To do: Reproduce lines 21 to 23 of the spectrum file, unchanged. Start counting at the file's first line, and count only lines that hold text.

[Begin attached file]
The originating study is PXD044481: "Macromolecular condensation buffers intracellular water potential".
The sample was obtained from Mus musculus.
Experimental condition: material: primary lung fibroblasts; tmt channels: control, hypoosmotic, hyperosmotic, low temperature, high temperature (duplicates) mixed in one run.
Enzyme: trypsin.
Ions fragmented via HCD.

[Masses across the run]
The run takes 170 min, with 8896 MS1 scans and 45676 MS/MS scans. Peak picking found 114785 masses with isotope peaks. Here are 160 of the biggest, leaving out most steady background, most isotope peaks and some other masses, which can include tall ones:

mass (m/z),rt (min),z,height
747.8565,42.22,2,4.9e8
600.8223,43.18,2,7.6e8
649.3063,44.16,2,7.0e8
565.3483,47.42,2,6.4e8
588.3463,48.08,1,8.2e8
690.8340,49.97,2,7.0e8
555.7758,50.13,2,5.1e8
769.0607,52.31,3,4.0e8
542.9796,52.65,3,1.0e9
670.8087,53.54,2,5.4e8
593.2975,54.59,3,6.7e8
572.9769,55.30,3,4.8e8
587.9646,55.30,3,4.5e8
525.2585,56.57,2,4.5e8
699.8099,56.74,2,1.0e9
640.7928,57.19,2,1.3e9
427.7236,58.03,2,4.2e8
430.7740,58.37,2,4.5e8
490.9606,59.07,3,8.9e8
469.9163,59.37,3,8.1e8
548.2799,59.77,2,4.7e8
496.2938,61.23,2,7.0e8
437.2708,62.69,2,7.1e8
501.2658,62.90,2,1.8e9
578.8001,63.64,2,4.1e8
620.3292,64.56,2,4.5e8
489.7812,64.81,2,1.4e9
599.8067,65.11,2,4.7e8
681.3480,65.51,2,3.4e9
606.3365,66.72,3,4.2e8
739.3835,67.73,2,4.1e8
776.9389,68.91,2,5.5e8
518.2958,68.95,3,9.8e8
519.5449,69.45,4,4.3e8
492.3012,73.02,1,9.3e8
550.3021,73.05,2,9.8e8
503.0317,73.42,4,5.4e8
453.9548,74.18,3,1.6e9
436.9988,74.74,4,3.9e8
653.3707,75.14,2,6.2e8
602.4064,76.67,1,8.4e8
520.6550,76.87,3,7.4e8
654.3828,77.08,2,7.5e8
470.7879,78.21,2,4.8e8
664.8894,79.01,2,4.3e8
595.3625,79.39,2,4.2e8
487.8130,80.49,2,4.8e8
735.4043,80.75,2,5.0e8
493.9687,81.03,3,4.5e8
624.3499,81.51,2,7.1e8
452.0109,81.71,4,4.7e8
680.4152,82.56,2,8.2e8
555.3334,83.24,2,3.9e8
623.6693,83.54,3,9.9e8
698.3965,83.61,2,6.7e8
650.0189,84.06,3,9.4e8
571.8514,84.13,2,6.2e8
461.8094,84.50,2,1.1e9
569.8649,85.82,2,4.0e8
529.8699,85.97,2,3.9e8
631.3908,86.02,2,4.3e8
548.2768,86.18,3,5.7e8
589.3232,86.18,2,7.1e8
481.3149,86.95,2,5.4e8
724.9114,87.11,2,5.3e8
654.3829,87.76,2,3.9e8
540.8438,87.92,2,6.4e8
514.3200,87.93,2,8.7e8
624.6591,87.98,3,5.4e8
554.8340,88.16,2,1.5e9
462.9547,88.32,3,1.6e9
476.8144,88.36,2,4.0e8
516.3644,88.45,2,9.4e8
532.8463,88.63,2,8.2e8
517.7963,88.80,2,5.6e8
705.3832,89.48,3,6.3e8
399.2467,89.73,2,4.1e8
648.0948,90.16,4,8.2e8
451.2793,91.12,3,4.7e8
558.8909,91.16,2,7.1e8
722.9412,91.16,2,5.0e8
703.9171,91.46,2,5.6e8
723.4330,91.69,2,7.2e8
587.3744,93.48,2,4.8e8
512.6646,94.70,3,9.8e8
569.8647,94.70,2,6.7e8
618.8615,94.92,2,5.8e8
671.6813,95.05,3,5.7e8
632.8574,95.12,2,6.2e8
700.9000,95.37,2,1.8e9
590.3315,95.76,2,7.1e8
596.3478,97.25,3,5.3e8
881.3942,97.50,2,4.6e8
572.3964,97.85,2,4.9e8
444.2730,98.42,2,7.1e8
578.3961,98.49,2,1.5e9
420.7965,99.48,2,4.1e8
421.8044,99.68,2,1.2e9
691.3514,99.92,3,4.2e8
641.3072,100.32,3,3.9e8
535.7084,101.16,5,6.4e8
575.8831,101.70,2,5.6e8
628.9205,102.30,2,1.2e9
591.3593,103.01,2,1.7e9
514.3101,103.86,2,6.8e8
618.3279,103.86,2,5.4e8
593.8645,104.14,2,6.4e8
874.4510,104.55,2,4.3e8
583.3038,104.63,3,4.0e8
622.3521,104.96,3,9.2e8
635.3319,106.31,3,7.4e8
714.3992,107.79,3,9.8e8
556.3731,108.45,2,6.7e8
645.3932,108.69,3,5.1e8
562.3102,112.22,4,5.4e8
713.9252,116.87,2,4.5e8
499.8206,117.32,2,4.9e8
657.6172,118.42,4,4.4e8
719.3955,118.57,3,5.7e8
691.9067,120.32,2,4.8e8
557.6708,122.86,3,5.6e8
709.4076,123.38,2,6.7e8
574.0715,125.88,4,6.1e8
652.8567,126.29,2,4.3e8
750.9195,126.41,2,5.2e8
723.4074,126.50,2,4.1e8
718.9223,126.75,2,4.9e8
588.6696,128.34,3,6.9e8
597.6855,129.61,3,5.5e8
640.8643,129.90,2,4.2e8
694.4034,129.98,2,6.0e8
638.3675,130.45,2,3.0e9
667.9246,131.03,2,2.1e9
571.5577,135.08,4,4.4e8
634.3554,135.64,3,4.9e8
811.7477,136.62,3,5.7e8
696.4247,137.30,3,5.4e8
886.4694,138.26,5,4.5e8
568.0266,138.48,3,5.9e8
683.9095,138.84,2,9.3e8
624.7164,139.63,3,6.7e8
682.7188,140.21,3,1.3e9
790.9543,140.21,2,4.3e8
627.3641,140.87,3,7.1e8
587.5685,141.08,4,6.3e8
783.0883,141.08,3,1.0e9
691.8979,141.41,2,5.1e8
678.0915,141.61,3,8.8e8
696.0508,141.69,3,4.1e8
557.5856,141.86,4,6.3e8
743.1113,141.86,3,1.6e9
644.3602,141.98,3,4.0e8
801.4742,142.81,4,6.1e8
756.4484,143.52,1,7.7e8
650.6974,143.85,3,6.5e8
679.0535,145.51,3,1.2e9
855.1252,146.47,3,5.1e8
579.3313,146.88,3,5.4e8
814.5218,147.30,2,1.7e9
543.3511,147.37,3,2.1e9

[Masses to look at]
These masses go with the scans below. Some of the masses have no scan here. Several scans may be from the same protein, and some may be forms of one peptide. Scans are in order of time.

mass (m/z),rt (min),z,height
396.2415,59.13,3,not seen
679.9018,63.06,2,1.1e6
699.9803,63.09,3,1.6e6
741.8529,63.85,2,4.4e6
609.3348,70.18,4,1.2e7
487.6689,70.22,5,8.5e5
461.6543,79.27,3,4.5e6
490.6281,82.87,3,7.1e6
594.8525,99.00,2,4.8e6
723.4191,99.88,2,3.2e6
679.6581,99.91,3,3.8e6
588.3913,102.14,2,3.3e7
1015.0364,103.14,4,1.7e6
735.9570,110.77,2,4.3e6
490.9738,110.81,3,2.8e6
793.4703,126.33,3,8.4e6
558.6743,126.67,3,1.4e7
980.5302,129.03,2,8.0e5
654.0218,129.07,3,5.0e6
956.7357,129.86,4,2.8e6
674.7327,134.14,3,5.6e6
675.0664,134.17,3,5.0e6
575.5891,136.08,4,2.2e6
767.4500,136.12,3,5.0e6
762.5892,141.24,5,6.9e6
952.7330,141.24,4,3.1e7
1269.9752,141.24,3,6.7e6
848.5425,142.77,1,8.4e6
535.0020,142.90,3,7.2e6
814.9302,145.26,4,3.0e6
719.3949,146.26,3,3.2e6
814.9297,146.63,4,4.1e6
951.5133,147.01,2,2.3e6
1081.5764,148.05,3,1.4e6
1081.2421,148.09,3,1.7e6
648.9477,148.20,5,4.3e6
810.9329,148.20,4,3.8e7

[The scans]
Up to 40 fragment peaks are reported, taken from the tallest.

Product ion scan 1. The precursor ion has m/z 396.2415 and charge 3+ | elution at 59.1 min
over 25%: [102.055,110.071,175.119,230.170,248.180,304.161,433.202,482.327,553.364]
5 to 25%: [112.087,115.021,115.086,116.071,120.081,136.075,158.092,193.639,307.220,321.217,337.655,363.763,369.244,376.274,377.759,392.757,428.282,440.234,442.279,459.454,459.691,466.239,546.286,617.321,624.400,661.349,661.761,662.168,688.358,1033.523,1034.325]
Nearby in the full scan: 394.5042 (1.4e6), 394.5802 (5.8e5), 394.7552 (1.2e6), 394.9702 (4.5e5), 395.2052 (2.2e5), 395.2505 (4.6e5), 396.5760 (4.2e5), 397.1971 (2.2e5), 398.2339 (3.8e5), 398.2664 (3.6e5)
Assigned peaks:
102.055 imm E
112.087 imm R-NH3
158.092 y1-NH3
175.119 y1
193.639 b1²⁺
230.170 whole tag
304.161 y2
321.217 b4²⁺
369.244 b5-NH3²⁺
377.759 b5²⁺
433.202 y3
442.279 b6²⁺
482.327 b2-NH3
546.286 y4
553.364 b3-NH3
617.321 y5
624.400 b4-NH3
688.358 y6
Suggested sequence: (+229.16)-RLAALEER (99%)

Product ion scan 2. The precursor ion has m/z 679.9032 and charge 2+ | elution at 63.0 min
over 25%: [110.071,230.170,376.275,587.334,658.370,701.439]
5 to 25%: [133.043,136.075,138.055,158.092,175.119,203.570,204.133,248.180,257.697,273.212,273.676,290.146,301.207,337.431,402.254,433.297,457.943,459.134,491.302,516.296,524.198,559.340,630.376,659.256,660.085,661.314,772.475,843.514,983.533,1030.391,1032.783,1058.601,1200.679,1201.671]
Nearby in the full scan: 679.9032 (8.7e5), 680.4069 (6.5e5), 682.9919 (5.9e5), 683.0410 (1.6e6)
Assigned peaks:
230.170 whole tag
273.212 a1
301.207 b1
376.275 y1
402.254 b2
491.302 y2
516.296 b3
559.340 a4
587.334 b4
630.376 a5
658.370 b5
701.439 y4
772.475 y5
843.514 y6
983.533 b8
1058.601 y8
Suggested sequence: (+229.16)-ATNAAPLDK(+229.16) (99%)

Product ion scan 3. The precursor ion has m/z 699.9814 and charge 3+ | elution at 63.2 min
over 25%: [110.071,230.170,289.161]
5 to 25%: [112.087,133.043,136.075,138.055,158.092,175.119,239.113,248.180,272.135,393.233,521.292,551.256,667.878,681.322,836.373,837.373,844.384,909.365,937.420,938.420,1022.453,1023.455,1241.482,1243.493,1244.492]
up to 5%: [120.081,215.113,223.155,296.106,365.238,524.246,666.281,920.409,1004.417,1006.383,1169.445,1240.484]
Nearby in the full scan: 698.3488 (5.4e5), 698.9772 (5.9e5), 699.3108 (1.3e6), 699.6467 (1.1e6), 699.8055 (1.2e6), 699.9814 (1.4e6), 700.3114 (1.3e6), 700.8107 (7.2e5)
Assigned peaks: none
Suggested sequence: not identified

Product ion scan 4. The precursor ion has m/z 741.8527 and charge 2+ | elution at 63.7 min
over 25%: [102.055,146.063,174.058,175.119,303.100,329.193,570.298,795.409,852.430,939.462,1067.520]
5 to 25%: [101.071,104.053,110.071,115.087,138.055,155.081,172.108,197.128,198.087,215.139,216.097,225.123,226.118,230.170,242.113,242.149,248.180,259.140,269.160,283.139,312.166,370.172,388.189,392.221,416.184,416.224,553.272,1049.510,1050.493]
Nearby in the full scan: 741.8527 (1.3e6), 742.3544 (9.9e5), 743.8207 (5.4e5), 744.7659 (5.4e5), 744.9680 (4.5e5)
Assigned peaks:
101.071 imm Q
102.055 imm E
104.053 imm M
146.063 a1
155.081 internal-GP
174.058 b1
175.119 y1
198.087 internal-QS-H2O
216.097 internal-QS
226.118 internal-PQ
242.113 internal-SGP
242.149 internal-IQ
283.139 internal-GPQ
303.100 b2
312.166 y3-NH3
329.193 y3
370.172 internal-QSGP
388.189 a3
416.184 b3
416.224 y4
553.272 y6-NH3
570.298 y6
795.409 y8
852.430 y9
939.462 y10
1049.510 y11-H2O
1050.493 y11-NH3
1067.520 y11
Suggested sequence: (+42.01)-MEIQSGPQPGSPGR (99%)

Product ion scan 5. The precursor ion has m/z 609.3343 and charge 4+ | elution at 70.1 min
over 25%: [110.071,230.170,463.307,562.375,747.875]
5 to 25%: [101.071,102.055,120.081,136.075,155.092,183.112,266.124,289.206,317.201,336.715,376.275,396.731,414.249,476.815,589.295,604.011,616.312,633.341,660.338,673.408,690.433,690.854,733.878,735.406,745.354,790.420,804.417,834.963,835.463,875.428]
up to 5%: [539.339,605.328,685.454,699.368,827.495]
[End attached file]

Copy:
587.9646,55.30,3,4.5e8
525.2585,56.57,2,4.5e8
699.8099,56.74,2,1.0e9